History of KMT-CCP Ties

This also takes one back to the very genesis of ties between the KMT and the CCP. In modern Chinese history, the first United Front, ie, a coalition between the CCP and KMT began in 1924. The Encyclopædia Britannica notes, "In return for Soviet military and organizational aid, Sun Yat-sen (Sun Zhongshan), the leader of the KMT, agreed to a 'bloc within' alliance in which CCP members joined the KMT as individuals while retaining their separate CCP memberships. After Sun's death, in 1925, tension began to develop between the right wing of the KMT and the communists."

By 1926, Chiang Kai-shek was commander-in-chief of the KMT army. He expelled the communists from leadership positions. However, during this phase, "the left wing of the KMT, which had already established an independent regime in Wuhan, in central China, continued to support the communists, but the Wuhan regime's military situation became untenable, and frictions developed between the communists and the KMT's left wing," as cited in the Encyclopædia Britannica. 

The first United Front ended in 1927 with the dissolution of the alliance. Ten years later, in 1937, the second United Front between the KMT and communists was formally established. This time it continued officially until 1945, when a full-scale civil war broke out after KMT-communist unification talks broke down.

KMT and the One-China Principle

From then to its present-day political disposition, the Kuomintang and CCP have shared a complex relationship. Now the KMT finds itself at a crossroads vis-a-vis its domestic survival. At a time when Taiwanese identity and sovereignty appear a blink away from being crushed by the mighty communists from the Mainland, how will the KMT sell itself politically in Taiwan? 

According to the codified 1992 Consensus, the "One-China" policy had been held by both the CCP-led People's Republic of China (PRC) and the KMT-led Republic of China, commonly referred to as Taiwan.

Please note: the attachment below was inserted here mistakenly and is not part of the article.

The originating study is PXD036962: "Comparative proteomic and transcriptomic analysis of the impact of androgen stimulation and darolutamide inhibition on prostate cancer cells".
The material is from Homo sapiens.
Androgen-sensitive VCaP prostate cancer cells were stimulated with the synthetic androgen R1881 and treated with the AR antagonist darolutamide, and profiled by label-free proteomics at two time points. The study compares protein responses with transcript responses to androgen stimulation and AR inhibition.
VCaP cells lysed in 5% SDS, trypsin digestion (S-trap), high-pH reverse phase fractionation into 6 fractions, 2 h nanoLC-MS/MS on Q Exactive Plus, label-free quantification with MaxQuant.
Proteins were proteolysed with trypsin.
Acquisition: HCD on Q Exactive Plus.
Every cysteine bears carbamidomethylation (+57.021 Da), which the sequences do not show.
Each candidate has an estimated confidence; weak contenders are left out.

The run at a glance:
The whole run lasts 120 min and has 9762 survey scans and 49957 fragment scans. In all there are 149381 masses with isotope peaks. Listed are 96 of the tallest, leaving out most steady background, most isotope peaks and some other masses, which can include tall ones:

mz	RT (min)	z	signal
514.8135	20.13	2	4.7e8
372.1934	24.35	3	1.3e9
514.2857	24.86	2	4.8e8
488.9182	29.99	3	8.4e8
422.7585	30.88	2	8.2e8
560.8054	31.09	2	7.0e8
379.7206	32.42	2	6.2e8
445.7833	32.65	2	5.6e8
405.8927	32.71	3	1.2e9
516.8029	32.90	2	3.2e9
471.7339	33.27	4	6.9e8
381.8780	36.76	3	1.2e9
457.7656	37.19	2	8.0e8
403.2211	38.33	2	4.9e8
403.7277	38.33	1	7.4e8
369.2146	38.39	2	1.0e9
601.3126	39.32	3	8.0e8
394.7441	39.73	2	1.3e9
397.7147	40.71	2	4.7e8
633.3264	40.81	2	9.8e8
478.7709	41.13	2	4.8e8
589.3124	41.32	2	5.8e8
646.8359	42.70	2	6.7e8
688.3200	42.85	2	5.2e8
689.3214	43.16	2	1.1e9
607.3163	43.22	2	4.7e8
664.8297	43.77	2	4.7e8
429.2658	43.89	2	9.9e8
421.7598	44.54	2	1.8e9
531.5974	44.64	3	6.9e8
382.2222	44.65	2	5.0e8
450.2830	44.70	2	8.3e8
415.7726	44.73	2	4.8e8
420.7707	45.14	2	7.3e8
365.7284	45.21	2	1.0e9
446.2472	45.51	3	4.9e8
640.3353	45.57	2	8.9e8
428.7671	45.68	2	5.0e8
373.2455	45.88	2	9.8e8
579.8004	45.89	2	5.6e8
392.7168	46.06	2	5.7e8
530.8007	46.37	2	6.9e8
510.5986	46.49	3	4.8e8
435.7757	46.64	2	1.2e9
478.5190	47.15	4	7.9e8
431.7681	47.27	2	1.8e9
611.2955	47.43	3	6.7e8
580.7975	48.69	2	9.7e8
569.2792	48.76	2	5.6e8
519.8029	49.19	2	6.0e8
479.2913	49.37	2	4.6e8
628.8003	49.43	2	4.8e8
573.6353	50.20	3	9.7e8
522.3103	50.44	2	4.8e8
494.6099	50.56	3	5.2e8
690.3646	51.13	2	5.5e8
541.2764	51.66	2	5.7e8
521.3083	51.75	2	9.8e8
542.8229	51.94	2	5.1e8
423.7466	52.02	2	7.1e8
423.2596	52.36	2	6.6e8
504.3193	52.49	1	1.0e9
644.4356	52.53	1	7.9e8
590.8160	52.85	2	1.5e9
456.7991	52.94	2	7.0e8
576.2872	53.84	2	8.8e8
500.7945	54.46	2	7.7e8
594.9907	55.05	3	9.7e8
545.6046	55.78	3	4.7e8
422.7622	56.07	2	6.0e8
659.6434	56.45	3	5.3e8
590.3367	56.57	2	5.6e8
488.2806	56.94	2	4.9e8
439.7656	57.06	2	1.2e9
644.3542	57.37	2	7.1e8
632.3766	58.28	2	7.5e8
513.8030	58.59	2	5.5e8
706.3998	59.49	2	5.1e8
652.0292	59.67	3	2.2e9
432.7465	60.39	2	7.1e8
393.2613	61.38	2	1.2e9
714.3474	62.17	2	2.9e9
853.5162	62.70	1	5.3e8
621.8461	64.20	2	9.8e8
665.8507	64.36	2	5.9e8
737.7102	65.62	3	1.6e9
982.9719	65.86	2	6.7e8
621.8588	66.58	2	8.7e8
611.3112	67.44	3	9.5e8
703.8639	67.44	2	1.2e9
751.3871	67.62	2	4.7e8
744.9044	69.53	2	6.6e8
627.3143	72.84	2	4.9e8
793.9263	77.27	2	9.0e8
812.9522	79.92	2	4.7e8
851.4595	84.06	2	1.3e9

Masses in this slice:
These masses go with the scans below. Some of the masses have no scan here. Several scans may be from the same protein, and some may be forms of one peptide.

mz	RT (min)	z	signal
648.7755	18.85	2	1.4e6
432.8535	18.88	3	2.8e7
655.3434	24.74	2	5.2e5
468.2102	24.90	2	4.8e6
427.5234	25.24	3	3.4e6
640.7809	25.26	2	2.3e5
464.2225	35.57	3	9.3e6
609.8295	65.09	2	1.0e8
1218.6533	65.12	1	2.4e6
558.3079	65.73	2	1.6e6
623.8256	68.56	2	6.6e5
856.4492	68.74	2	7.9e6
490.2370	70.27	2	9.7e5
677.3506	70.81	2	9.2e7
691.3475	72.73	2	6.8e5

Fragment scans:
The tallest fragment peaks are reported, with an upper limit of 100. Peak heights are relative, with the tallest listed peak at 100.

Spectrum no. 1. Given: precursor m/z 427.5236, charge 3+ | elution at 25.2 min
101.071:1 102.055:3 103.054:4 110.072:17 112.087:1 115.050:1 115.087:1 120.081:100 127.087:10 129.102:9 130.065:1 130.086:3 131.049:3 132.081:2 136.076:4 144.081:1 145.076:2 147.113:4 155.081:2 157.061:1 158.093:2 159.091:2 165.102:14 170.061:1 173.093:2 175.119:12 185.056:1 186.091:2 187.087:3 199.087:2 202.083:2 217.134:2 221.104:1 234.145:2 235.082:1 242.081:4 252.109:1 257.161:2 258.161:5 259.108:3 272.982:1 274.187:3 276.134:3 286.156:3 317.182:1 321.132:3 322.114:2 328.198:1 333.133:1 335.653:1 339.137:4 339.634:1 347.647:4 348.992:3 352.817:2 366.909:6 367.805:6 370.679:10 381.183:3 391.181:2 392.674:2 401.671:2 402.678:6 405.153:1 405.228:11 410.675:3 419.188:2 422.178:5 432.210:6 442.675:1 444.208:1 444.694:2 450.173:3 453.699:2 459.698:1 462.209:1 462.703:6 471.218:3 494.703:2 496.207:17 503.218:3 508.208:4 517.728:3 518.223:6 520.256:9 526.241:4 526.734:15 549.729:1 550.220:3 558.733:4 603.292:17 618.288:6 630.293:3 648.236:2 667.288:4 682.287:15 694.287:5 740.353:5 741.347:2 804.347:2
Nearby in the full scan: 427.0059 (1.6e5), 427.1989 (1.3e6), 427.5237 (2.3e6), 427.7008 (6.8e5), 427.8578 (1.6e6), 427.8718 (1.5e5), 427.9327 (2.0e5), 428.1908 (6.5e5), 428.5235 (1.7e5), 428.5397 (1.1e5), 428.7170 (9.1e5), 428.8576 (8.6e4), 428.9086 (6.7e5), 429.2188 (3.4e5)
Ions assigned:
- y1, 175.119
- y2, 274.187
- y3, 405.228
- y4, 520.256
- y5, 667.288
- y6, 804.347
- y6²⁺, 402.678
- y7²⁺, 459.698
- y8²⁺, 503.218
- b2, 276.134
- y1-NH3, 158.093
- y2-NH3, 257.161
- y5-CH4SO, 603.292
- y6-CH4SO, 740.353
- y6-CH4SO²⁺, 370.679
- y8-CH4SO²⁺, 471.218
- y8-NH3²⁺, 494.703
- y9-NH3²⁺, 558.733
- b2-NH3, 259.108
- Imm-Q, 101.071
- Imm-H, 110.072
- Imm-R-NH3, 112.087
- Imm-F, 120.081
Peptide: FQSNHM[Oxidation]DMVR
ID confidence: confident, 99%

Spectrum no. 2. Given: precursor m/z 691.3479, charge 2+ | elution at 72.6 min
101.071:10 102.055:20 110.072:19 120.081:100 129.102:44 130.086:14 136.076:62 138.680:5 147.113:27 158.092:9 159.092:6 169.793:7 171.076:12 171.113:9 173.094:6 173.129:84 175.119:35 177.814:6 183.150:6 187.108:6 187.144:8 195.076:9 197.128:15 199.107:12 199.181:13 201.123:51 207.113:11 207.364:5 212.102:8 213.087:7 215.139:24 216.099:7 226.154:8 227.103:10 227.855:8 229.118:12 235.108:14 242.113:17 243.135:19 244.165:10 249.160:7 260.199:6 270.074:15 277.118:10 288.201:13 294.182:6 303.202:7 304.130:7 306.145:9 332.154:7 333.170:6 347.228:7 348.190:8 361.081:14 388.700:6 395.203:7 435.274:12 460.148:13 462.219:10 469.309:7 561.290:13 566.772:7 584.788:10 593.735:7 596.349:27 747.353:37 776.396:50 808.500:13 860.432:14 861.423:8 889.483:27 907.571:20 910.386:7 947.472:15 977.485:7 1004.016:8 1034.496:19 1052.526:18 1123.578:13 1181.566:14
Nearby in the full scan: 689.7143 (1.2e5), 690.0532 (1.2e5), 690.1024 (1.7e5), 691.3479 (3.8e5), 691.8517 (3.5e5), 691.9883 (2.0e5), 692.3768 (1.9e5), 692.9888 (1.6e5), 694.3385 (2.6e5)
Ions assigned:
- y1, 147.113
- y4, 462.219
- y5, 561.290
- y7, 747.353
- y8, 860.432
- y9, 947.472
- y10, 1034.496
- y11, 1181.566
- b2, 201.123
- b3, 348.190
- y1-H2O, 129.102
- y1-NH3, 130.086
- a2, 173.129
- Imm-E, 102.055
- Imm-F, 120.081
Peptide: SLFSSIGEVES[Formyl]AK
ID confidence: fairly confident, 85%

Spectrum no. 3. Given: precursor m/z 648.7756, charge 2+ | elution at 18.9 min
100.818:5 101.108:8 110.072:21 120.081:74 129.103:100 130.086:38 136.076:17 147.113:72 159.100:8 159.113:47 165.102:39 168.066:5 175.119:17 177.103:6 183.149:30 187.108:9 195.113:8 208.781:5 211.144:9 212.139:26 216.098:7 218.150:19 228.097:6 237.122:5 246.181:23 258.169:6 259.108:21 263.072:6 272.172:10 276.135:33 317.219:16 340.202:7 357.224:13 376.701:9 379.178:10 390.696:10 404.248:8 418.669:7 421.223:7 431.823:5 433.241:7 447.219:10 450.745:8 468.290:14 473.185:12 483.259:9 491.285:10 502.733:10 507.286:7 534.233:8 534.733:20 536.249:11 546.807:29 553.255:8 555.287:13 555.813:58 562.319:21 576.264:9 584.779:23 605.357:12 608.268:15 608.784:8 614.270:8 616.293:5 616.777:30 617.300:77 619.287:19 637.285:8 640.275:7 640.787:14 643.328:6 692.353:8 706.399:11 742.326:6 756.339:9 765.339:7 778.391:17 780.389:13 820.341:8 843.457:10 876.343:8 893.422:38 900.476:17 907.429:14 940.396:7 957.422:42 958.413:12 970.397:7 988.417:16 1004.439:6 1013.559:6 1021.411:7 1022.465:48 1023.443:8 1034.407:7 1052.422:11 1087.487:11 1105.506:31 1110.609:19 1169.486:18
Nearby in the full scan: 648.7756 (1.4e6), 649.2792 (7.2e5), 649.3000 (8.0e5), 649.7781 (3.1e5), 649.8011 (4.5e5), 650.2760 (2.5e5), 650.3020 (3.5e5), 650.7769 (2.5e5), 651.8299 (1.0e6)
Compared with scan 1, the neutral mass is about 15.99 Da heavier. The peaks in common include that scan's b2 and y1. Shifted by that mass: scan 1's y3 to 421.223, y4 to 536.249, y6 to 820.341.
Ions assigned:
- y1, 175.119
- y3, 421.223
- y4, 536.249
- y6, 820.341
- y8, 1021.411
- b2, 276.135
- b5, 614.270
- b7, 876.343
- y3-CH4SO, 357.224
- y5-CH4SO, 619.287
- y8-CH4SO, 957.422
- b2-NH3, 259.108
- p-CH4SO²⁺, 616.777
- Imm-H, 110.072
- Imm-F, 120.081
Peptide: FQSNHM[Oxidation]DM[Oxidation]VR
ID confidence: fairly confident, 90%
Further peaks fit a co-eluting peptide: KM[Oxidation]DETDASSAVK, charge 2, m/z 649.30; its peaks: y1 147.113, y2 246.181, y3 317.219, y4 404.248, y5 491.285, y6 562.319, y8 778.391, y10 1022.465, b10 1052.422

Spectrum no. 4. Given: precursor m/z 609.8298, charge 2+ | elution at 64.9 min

"One-China" is a principle and policy (yi ge zhongguo), depending on which country is talking about it. Primarily it holds that there is only one sovereign state encompassing both Mainland China and Taiwan. However, the PRC maintains that it is the legitimate governing party of this state, while the KMT believes it is the Republic of Taiwan.

Other parties in Taiwan have further differing perspectives. In the given historical backdrop, it would be nearly impossible for Lai Ching-te, or any future DPP leader, to assume the official CCP line. That is, the claim that Taiwan is part of "One China." 


More significantly, the DPP secured 40.05% of the popular vote in this election. That suggests Beijing would likely be heading towards introducing more coercive elements toward Taiwan. Those would include mounting unforeseen political, diplomatic, and military pressure on Taipei.


Author: Dr Monika Chansoria

Learn more about Dr Chansoria and follow her column "All Politics is Global" on JAPAN Forward, and on X (formerly Twitter). The views expressed here are those of the author and do not reflect the views of any organization with which she is affiliated.